The crossed_column method can be used to create a feature that is a combination of two or more features, often categoricals. It’s a powerful way to capture the interaction between different feature columns.

Here’s an example:

import tensorflow as tf

# Define two categorical identity feature columns.
feature_b = tf.feature_column.categorical_column_with_identity('feature_b', num_buckets=3)
feature_c = tf.feature_column.categorical_column_with_identity('feature_c', num_buckets=4)

# Create a crossed column from the above two feature columns.
crossed_feature = tf.feature_column.crossed_column([feature_b, feature_c], hash_bucket_size=12)

# The crossed column could then be used by a model.

This creates a new column that combines features ‘feature_b’ and ‘feature_c’.

The crossed column is a feature engineering method where feature ‘feature_b’ and ‘feature_c’ are combined in a way that the interactions between these features are used by TensorFlow models, increasing the model’s capability of understanding complex relationships.

Bonus One-Liner Method 5: Embedding Column

Categorical data can be transformed into dense embeddings, which is especially useful for high-dimensional sparse data. The embedding_column takes sparse data and provides a dense, lower-dimensional representation.

Here’s an example:

import tensorflow as tf

# Start with a categorical column. 
category = tf.feature_column.categorical_column_with_vocabulary_list(
    'category', ['red', 'blue', 'green'])

# Create an embedding feature column.
embedding_feature = tf.feature_column.embedding_column(category, dimension=3)

# Use this embedding feature column in your TensorFlow model.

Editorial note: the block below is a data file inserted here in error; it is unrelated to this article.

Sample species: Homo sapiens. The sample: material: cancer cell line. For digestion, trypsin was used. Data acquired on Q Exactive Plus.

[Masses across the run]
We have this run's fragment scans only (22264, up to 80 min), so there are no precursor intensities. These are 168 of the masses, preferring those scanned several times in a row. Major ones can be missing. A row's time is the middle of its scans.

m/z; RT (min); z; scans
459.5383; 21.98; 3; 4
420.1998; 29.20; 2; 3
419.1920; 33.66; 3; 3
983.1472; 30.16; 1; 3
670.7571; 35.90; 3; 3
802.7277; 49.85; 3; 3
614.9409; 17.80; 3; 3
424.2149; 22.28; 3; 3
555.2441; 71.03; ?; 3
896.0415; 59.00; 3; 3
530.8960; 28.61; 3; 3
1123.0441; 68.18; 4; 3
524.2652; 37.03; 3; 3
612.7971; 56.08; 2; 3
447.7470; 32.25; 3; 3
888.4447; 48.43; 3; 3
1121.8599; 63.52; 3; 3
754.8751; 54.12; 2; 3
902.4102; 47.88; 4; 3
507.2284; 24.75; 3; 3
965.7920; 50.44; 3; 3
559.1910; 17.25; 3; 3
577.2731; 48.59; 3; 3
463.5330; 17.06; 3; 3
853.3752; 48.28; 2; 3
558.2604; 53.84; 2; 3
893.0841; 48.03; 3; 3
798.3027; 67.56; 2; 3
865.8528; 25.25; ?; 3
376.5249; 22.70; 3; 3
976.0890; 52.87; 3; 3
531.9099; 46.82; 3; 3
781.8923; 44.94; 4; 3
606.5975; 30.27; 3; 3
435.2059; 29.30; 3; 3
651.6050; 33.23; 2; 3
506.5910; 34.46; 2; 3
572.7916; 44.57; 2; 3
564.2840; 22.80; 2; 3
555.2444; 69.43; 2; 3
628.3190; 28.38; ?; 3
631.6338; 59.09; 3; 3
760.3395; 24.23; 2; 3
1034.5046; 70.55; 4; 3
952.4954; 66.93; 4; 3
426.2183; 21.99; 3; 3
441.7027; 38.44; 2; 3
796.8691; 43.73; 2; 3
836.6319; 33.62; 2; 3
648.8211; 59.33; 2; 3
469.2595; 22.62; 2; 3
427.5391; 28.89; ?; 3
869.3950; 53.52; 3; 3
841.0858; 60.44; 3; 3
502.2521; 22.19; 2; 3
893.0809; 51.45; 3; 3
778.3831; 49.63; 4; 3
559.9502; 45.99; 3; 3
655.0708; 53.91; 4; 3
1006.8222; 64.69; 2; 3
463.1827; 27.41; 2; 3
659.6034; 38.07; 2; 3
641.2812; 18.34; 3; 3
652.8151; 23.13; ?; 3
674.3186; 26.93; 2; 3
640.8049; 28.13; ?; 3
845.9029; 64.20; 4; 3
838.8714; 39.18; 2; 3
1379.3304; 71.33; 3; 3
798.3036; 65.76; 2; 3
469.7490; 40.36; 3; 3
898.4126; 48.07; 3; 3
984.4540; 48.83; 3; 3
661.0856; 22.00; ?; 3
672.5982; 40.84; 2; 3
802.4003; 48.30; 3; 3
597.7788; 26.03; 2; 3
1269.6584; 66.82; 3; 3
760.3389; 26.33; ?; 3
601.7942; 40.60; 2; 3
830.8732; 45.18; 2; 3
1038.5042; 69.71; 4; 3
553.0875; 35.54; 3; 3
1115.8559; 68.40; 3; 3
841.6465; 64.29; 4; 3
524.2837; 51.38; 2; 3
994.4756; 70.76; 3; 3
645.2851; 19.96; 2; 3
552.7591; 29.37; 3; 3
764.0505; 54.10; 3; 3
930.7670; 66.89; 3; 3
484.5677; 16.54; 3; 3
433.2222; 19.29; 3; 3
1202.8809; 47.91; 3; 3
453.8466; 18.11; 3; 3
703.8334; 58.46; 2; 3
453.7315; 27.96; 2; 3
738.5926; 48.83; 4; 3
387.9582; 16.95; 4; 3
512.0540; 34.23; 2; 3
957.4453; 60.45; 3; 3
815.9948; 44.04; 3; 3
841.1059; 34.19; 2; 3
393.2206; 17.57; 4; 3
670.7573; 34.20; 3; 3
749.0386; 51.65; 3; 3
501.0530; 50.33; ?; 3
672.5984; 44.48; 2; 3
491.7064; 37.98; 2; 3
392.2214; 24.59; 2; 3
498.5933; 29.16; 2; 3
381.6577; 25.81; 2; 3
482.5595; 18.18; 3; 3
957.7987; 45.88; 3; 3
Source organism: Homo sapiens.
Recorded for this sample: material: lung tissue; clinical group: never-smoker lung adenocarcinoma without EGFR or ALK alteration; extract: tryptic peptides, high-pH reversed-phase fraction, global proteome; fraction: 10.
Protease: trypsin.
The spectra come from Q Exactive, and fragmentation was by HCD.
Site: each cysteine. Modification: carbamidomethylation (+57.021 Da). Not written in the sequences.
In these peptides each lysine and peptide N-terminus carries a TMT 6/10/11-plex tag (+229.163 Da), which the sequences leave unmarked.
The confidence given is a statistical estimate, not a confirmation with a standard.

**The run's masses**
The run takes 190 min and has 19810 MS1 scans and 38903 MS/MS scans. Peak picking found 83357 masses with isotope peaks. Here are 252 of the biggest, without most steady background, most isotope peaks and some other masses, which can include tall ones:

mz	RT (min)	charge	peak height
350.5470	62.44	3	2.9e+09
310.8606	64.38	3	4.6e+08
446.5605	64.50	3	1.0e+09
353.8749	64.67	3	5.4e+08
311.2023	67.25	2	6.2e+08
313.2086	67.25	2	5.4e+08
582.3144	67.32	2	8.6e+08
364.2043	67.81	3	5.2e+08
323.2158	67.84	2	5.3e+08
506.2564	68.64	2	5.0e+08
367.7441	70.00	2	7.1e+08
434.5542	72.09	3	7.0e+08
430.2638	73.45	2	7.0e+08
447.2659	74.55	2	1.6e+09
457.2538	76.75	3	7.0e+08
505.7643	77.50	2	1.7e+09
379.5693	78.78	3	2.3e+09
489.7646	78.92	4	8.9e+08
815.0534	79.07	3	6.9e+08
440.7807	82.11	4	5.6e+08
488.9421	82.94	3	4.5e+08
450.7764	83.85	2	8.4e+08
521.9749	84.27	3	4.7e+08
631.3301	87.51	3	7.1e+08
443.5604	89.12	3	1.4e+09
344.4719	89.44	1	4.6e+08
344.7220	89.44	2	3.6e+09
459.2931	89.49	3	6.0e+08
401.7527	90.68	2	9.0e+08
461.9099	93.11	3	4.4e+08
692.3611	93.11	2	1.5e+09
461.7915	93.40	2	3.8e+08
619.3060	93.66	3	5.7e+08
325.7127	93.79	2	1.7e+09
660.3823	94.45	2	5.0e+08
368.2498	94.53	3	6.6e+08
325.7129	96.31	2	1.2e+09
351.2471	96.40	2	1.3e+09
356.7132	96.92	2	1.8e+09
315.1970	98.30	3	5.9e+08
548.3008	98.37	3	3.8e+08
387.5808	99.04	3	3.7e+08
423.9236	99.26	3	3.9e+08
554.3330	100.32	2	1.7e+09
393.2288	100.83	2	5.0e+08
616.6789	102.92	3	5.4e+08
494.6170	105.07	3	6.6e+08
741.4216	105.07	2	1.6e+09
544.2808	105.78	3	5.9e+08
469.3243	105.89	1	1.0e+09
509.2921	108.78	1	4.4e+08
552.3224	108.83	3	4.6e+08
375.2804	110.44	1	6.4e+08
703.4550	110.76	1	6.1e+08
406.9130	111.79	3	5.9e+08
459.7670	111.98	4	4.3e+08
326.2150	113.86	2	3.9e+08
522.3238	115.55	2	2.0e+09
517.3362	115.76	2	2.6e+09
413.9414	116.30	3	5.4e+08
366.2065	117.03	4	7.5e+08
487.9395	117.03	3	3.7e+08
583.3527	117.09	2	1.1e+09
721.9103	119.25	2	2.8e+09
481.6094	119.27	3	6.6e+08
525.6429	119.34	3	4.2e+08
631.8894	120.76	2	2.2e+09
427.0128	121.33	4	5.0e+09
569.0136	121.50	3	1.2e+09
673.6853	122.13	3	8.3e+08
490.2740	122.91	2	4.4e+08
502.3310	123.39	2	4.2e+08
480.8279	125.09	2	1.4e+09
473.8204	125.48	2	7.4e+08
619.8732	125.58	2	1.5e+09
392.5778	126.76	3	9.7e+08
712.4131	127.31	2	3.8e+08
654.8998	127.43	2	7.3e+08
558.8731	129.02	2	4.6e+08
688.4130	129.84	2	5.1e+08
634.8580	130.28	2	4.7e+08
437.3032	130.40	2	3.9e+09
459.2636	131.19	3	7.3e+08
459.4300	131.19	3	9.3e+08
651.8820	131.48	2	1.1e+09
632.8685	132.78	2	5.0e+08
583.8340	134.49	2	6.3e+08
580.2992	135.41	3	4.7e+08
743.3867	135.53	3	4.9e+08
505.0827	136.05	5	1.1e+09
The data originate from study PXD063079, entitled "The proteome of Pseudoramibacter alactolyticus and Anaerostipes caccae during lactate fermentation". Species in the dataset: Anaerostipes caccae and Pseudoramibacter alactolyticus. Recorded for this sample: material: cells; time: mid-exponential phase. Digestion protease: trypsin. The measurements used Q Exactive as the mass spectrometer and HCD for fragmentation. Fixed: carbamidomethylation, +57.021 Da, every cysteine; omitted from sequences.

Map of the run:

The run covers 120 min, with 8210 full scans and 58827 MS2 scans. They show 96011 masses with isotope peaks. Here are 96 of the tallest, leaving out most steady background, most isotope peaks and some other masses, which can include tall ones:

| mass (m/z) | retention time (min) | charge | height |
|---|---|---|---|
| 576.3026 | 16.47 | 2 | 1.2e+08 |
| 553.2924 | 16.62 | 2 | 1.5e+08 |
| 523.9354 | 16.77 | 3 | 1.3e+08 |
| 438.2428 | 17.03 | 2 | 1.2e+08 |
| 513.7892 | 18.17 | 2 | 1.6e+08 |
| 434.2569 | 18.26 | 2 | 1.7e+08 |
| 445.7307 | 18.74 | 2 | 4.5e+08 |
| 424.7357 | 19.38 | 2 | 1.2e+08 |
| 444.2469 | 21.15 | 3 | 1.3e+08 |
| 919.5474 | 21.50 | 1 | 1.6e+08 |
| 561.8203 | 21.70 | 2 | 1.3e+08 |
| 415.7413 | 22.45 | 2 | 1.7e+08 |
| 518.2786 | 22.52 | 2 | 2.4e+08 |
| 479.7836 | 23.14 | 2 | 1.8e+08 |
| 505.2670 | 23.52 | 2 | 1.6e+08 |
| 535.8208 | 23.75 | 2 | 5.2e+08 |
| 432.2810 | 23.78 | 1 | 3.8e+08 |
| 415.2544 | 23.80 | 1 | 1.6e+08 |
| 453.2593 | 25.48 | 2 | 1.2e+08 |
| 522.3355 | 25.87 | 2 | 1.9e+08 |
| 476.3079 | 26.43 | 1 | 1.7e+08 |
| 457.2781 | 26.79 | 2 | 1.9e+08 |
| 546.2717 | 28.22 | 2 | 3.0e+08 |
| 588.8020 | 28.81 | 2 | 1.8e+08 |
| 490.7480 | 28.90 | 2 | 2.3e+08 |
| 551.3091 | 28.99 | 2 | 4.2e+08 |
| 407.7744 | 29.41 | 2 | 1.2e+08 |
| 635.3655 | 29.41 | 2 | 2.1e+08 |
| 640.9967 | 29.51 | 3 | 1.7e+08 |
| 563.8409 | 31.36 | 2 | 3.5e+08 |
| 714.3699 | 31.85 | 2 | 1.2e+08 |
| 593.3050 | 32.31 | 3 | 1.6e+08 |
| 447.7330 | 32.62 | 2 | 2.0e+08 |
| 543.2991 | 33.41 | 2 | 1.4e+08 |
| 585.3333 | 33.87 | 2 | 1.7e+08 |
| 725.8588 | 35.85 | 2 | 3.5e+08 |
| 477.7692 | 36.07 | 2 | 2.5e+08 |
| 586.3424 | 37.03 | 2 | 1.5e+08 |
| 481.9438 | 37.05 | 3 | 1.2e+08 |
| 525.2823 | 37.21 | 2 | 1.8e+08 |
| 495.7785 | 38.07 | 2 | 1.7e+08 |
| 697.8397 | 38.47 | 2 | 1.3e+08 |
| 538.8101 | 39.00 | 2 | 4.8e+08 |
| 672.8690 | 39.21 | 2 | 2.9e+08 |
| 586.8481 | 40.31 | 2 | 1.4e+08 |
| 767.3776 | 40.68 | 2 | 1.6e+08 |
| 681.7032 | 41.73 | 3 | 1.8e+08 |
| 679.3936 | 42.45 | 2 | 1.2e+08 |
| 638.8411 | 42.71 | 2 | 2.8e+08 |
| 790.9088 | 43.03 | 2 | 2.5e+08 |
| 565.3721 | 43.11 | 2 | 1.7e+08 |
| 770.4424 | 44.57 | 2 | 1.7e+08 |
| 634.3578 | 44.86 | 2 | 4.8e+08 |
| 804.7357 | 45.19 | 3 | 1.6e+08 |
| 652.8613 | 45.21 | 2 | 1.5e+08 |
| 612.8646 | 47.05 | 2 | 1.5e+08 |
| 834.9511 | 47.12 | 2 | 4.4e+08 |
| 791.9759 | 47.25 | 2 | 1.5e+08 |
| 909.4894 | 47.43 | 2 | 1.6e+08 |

The result is a dense representation of the ‘category’ feature, embedded into three dimensions.

An embedding column maps a high-dimensional categorical feature into a lower-dimensional space. It’s particularly valuable for handling categorical data with many categories, translating them into input features that can be processed efficiently by neural networks.


  • Method 1: Numeric Column. Best for raw numerical data. Offers direct usage in models without the need for transformation. May not capture complex patterns well on its own.
  • Method 2: Bucketized Column. Transforms numbers into categories based on bins. Great for turning age or similarly distributed numerical features into useful categorical inputs, but might leave out nuanced information between bins.
  • Method 3: Categorical Identity Column. Maps integers to categories, perfect for one-hot encoded features. Simple and straight to the point, yet lacks the expressiveness of more nuanced encoding techniques.
  • Method 4: Crossed Column. Combines features into a single feature. Enables the model to understand complex feature interactions, but can lead to an exponential increase in dimensions needing careful tuning.
  • Bonus Method 5: Embedding Column. Converts categorical data into dense embeddings, ideal for large categorical feature sets, though it requires more computational resources and may be overkill for small datasets.